Interesting thing happened.
I’ve installed the most recent edition of TrueOS; and while attempting to dual boot with Windows 10 (something I ultimately kind of gave up on—I never use it anyway), I bumped into the same issue as the OP. It’s a Dell Inspiron 15 5000 series, stock save for the SSD manually swapped out for a larger HDD. After the first apparently successful installation, I noticed that my firmware had a completely empty list of boot options.
The second time through, I installed over the whole disk, to defaults, and still couldn’t start. After that, I switched to Legacy BIOS and suddenly it worked—am I correct in presuming that TrueOS is not entirely UEFI ready? I didn’t have Secure Boot on or anything, but it would not boot in strict UEFI mode. I kind of figured it was the opposite with BSD? If this is the case, it’s almost certainly impossible to install alongside Win10; which is a problem for most newcomers.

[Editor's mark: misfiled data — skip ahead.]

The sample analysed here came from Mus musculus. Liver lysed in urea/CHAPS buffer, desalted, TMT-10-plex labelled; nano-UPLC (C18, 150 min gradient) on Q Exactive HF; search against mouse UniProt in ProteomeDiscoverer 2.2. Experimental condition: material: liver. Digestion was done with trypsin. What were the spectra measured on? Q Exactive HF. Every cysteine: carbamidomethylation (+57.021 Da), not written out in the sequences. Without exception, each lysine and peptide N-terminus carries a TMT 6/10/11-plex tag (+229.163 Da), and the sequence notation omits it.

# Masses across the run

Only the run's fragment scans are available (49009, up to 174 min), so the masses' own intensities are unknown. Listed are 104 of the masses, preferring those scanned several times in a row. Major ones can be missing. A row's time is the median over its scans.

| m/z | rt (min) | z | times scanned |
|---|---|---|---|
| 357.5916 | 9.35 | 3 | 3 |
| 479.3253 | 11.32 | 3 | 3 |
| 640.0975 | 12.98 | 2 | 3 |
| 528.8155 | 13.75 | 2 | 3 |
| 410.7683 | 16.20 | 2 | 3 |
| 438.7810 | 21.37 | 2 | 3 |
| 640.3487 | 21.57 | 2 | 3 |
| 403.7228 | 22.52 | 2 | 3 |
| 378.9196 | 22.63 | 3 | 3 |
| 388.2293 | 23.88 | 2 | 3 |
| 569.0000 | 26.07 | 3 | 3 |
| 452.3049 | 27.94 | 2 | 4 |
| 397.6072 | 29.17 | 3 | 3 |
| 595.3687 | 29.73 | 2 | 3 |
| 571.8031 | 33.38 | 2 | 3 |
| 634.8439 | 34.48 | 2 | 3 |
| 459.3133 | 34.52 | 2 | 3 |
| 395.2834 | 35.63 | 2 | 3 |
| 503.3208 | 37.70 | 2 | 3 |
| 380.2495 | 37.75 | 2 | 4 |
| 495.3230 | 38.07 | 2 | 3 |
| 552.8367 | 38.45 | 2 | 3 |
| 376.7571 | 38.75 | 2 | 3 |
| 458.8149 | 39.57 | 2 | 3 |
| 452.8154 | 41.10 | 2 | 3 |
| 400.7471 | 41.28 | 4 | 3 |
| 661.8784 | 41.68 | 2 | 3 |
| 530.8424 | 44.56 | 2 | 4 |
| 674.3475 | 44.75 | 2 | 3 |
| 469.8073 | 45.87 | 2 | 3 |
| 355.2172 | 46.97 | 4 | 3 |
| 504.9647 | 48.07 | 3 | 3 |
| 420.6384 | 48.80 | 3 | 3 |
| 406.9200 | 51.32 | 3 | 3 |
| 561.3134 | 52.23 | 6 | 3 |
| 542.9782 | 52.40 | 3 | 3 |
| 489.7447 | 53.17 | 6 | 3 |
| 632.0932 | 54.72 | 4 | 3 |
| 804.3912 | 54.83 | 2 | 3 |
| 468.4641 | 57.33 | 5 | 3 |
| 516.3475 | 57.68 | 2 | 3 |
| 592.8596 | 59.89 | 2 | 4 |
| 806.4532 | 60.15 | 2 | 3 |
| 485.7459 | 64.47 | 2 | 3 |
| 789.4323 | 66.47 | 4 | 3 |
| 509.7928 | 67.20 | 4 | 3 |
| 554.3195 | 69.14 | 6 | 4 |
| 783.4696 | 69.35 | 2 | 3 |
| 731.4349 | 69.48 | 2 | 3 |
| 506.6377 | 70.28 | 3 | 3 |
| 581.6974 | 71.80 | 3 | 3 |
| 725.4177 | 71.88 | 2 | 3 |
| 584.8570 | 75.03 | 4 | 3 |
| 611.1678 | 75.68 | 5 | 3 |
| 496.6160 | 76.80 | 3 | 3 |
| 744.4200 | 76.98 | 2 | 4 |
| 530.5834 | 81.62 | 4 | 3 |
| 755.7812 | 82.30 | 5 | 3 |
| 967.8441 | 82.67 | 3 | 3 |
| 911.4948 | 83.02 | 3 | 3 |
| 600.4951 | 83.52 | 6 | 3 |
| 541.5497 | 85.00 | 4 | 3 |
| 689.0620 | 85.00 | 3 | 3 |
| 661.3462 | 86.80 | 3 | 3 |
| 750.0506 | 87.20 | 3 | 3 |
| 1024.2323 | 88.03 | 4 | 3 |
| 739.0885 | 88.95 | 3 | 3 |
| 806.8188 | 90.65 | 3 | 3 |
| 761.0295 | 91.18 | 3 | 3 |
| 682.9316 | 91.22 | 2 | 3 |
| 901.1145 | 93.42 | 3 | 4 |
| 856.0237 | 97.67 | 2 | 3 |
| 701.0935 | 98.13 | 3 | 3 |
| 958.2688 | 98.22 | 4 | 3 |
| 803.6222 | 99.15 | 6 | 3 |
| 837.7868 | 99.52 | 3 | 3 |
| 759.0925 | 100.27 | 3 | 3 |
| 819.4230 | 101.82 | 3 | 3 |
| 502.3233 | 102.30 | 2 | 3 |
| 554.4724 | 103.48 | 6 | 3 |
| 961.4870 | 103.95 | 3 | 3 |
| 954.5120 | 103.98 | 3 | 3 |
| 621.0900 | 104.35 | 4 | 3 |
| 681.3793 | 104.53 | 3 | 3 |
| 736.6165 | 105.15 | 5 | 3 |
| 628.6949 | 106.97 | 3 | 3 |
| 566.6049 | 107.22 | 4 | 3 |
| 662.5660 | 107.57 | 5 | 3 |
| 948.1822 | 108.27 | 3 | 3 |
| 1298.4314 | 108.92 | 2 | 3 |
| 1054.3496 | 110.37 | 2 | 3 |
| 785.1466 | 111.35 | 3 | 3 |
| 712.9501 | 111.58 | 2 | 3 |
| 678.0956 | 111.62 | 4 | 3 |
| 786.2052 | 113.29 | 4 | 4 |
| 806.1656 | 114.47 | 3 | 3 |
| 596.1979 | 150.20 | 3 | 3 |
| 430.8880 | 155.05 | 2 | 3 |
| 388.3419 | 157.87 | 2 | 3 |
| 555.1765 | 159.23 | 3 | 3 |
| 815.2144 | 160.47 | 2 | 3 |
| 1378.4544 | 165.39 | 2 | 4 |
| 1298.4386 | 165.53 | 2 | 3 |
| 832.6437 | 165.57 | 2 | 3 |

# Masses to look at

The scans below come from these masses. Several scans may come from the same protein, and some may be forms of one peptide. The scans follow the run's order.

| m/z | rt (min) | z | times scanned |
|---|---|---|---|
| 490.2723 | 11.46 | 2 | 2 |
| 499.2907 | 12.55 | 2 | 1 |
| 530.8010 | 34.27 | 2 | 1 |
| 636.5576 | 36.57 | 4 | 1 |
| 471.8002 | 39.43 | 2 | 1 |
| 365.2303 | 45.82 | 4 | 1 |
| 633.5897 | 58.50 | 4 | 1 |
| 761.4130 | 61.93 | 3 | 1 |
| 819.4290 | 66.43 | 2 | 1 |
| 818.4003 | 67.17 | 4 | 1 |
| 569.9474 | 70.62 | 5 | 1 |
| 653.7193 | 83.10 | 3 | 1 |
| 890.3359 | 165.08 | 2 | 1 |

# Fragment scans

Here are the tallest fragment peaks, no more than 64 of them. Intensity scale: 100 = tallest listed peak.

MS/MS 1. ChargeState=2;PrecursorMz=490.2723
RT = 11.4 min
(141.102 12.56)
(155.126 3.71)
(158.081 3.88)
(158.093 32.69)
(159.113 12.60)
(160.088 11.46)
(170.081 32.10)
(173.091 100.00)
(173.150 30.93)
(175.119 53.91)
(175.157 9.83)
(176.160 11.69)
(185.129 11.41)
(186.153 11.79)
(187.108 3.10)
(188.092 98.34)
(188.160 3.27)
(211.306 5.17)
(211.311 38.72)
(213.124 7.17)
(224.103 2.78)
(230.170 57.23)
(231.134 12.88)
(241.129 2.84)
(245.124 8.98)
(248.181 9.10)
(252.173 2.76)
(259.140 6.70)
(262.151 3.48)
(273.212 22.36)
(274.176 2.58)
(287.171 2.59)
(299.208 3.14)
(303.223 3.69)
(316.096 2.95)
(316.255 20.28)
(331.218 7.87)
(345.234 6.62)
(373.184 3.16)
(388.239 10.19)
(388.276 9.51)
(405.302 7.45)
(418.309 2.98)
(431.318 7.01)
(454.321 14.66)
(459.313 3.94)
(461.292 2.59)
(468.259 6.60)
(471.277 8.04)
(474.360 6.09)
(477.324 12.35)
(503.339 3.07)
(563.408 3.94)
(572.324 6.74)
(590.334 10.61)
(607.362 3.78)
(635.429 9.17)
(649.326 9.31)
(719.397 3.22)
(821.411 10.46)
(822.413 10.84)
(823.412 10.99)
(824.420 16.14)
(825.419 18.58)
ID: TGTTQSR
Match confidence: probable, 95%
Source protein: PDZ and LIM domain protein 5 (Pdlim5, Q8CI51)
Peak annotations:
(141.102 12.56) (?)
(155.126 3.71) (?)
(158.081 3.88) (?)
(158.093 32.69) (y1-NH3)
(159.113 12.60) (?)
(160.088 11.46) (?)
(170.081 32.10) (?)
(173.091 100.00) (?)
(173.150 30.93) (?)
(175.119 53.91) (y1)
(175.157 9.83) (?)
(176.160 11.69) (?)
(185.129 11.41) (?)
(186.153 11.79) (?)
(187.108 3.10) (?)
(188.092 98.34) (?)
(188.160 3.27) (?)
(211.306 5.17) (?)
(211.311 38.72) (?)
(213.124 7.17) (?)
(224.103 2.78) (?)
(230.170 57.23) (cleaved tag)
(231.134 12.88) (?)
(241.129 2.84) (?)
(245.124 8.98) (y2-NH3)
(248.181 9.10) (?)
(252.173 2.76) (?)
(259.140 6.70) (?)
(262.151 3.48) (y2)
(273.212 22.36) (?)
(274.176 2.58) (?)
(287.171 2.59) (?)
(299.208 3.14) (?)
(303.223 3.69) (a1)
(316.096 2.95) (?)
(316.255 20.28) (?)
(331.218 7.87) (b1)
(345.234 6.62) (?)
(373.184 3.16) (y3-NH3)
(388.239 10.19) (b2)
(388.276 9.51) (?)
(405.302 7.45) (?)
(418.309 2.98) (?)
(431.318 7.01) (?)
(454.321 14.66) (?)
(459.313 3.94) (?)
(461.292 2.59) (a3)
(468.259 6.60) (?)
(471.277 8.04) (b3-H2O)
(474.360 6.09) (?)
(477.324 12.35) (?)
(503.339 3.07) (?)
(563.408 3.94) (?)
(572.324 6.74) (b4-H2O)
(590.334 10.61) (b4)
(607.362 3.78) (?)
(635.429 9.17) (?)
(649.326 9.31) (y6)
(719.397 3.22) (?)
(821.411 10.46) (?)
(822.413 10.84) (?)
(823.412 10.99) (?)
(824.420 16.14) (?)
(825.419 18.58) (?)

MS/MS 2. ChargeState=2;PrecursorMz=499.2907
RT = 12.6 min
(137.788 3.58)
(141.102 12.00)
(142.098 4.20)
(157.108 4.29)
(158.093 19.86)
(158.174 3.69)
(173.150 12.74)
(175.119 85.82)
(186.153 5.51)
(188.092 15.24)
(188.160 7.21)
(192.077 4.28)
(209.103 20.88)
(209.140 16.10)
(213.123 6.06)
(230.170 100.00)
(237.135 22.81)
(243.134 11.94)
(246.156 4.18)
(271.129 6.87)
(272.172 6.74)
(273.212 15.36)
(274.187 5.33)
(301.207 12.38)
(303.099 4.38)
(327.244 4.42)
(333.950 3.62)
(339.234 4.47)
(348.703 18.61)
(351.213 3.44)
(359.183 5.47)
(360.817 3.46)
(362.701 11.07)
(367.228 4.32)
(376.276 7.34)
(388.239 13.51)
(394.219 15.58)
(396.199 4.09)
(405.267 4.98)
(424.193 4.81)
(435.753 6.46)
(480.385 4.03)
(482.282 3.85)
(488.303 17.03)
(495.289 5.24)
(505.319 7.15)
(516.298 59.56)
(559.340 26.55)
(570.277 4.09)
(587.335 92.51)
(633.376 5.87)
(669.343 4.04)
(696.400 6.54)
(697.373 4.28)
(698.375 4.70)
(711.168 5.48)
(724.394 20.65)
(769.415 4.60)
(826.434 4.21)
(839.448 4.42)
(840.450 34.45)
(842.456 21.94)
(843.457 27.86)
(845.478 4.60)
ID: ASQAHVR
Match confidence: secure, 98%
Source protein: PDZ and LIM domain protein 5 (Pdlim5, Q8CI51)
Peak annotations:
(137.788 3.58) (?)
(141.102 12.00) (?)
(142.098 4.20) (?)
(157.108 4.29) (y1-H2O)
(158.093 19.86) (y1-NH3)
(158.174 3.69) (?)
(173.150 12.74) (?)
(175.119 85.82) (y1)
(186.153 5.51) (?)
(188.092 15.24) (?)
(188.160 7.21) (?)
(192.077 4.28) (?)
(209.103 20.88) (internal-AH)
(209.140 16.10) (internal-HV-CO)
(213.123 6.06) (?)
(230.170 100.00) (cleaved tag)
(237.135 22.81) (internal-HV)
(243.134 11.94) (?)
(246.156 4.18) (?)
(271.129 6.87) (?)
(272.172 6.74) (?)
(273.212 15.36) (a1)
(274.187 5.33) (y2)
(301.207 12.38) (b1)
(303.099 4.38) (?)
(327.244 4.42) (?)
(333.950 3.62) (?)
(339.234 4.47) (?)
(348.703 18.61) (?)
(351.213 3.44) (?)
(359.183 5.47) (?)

I’m still bumping into issues with sound, but who knows what that’s all about.
The other odd thing is that the thumb drive I installed from (built with disk dump, as suggested in the installation manual) would not boot in UEFI mode. That could easily be because of something I did, but if it is then it’s well hidden; I’ve been using *nix almost exclusively for about nine years.
Hopefully it applies in some manner to the OP’s issue.